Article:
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To the preceding account of Roman Catholic rites and ceremonies, I have nothing more to add as distinct from our own religious observances, excepting that, there not being any pews, the only seats are plain matted chairs. Many hundreds of these are piled up in the church, private property, and consequently when inclined to sit, two sous are paid for a chair. There is an ordinance of the police affixed in the church to regulate the placing, price, &c. but it is only on particular church services, I believe, that it is imperative to pay; on ordinary days one may take a chair at will. On certain pillars also are stuck up printed notices of things lost or found in church; also of religious books to be sold, and regular advertisements of approaching fasts and festivals. No Catholic enters or quits the sacred walls without first dipping his finger in the Bénitier, and crossing himself with the holy water; repeating the usual prayer.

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ROUTE TO PARIS-MAGNIFICENT ENTRANCE BY LA BARRIERE
DE NEUILLY - BOULEVARDS TRIUMPHAL PILLAR
CLOUD-MONS. DENON, AND HIS COLLECTION-LUXEMBOURG
PALACE, AND PICTURES-JARDIN DU ROI, AND GALLERIES→→
ANIMALS ·REFLECTIONS ON THEM-ANECDOTE OF LION

AND DOG.

FRIDAY.-Rose at four o'clock to start precisely at five for Paris, going by the lower road, a distance rather greater than by the upper; yet for such a length of ride, being ninety miles, strikingly picturesque and diversified.

The Seine is crossed at four or five different points, and is scarcely concealed throughout the day. Its many meanders and windings are truly beautiful; and it is in this route that it shows to the greatest advantage its broad bosom, in one view laden with navigation and produce, and in another, studded with little islands, that arise amidst its waves as if by magic wand, and which art and labour have further embellished with avenues of lofty poplars and elms; summer retreats and gardens; besides reserving many acres for the produce of corn and pulse, &c. Throughout this road habitations are far more numerous than by way of Calais. Farms, manufactories, and chateaux, abound.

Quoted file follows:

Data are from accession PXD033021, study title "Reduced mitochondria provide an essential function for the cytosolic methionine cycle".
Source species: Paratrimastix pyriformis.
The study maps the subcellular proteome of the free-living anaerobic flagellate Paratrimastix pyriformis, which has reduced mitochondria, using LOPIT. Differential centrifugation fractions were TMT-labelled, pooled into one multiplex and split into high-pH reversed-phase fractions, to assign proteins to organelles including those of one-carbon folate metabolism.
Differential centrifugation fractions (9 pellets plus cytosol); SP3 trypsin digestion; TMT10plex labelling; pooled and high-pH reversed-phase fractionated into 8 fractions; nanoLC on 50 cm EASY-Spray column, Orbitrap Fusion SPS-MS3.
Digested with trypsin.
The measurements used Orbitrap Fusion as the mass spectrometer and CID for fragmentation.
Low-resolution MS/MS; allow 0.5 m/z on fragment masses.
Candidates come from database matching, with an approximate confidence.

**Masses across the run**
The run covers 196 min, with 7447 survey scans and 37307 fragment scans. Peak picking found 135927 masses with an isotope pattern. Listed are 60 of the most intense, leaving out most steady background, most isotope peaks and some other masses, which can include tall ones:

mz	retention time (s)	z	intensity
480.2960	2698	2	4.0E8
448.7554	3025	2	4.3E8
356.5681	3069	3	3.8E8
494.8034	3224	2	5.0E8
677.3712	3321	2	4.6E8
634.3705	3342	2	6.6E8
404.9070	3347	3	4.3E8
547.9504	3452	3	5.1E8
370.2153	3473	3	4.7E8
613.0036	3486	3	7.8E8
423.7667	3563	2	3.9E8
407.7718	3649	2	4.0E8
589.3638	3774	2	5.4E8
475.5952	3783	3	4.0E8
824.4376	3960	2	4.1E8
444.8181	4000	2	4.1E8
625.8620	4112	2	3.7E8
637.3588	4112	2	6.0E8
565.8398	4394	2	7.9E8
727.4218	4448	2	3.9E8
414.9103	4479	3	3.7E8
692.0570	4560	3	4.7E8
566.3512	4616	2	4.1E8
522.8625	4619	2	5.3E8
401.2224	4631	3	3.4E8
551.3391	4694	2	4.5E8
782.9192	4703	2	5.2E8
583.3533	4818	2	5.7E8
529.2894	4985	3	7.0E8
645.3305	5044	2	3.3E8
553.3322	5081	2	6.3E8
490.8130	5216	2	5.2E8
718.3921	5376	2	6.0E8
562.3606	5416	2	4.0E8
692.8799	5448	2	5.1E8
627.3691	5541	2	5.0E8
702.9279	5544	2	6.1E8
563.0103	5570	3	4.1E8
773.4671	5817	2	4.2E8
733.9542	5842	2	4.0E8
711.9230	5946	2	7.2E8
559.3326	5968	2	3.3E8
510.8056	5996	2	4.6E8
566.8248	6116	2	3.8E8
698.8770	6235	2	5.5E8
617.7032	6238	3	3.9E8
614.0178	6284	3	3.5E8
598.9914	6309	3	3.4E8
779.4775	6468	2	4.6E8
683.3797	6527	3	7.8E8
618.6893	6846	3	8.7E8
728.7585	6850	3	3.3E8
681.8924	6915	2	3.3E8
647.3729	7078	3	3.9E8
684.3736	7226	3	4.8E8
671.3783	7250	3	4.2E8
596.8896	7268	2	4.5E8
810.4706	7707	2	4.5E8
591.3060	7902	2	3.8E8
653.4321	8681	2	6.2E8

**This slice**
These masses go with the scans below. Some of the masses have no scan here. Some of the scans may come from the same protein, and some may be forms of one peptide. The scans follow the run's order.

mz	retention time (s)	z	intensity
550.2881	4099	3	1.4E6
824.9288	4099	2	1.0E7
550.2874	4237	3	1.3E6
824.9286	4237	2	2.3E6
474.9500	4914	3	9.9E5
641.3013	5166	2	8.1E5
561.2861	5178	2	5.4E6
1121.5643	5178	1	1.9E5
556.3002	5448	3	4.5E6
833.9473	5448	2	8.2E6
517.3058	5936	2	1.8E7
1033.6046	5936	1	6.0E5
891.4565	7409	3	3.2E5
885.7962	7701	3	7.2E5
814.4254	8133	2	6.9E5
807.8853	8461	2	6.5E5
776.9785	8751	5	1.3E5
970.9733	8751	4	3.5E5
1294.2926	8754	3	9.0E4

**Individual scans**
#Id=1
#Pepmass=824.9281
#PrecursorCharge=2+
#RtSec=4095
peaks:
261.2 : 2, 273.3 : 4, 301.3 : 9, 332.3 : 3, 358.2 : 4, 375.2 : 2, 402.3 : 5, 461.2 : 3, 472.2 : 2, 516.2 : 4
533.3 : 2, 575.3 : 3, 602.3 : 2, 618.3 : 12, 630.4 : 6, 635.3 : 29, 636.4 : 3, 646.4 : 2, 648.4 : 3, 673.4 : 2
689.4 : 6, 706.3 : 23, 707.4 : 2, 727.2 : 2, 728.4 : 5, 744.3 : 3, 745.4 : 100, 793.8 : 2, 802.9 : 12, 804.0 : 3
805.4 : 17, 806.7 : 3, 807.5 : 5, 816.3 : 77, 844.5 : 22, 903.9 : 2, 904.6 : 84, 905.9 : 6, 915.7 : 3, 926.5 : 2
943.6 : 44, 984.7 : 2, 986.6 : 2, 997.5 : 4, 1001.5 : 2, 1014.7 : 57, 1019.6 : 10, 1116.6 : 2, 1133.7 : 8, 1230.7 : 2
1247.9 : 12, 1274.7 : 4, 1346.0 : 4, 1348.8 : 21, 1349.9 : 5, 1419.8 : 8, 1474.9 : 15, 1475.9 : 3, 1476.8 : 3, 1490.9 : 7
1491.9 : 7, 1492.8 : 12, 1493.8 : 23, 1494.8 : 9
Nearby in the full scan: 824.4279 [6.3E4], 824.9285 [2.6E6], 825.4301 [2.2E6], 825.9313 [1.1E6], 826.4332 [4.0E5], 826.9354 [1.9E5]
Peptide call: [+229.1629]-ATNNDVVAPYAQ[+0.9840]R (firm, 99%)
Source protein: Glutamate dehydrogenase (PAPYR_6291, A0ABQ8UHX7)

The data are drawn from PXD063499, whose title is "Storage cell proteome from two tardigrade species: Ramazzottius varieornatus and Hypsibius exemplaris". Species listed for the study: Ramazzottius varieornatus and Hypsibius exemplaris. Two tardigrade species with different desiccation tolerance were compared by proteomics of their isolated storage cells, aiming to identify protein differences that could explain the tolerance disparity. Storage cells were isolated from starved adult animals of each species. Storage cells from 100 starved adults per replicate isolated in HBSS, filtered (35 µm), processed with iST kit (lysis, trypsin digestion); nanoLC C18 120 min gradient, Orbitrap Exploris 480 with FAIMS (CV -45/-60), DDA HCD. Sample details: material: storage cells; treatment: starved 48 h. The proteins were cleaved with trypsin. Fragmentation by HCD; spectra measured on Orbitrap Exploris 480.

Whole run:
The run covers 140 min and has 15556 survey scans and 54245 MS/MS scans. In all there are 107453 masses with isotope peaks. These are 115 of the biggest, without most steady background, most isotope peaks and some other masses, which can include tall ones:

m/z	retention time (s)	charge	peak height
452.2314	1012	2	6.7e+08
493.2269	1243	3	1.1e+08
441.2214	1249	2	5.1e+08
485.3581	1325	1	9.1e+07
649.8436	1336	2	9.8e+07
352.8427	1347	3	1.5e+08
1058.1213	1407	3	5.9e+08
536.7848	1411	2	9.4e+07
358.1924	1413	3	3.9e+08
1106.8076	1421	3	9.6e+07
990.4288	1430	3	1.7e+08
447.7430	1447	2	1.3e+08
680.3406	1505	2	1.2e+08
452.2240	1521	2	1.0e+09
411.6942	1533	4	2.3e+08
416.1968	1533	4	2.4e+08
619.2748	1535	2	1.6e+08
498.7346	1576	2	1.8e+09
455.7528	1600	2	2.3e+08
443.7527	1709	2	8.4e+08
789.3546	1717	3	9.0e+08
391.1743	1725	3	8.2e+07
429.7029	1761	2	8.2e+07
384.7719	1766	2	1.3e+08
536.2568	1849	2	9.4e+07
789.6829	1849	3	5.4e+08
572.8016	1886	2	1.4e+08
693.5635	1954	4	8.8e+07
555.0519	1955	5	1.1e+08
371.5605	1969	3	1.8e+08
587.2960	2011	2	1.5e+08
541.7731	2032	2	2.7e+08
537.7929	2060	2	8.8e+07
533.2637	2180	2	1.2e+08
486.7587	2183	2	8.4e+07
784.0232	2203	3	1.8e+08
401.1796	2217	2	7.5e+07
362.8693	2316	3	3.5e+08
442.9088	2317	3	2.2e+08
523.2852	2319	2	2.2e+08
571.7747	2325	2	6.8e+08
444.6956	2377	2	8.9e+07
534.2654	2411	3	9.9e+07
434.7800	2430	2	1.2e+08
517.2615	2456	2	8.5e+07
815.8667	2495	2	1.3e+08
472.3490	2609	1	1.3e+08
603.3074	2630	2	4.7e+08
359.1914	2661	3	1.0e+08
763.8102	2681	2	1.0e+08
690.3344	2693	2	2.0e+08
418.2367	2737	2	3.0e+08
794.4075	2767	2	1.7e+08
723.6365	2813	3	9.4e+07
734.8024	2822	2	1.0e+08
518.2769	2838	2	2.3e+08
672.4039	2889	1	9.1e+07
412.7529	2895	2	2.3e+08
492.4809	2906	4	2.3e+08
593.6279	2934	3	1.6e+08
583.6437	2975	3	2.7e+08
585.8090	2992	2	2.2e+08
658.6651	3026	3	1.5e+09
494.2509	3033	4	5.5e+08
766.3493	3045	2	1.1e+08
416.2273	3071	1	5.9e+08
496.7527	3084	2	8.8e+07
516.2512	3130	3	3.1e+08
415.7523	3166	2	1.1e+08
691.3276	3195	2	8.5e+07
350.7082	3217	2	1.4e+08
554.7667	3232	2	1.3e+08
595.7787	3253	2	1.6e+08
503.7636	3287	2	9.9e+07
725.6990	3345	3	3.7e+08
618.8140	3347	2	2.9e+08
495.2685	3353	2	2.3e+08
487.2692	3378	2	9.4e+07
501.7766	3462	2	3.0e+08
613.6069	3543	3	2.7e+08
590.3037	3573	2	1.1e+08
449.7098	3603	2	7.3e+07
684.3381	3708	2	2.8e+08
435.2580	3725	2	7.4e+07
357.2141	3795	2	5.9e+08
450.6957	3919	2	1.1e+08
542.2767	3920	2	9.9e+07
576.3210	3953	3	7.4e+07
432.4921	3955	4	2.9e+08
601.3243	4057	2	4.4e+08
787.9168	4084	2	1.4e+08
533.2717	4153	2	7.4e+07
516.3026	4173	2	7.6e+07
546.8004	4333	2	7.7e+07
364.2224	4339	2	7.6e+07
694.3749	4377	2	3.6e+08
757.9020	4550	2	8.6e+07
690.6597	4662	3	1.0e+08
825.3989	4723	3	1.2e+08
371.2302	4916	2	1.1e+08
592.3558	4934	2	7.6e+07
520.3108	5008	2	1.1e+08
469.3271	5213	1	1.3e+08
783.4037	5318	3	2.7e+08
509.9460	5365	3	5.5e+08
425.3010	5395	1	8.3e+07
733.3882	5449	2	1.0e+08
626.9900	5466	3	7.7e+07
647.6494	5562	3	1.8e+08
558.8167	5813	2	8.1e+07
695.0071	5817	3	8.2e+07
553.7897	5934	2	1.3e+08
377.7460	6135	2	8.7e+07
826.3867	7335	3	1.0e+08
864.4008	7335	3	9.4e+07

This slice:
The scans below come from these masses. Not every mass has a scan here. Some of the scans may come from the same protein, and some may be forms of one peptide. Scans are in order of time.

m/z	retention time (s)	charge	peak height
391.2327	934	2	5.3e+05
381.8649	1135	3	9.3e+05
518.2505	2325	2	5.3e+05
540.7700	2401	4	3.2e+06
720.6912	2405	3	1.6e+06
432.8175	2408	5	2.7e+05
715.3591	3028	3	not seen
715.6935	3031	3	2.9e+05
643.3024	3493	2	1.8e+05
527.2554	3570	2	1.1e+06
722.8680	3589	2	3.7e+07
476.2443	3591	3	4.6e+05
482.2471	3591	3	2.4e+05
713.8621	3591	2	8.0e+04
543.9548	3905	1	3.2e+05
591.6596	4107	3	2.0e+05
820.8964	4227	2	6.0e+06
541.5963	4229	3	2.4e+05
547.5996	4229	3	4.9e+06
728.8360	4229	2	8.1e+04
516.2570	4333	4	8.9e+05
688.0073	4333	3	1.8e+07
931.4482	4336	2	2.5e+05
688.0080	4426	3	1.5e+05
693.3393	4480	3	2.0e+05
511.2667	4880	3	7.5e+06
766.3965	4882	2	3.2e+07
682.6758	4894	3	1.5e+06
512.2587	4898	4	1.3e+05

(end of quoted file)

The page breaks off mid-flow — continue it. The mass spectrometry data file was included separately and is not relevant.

As is too common in France, nowhere can the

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diligence stop, without an immediate host of clamorous beggars. The young, the old, the blind, the sick, and the lame, all pour upon you to pain by the ocular evidence of their various sufferings. I was much shocked at Mantes by one unhappy poor girl, not more than eighteen, and of dirty appearance, though not unpleasing features, who regularly, after most pathetically imploring "La charité; pour la grace de Dieu, la charité," as immediately burst into loud laughter.-Incurable, though harmless, madness!

The last five miles bring you to the barriers of the capital by a road whose general prospects and magnificence are, I should think, really unrivalled. Throughout the journey, the road is very wide, and, according to French fashion, almost entirely with a central pavé. Thus there is always a summer and a winter way; always the alternative, according to preference, of the dusty, but easy, road; or the rattling, yet surer, stones. Fruit trees, accessible to all passers by, line the high road frequently for miles; though perhaps the most pleasing sight to an unaccustomed English eye, is the range of fields teeming with the luxuriant vines, reared in the open air, and trailing in graceful foliage on poles, somewhat in the manner of our hops. In the nearer approach to Paris, the road assumes a width sufficient for eight or nine carriages abreast, sometimes a mile long, whose shady avenues of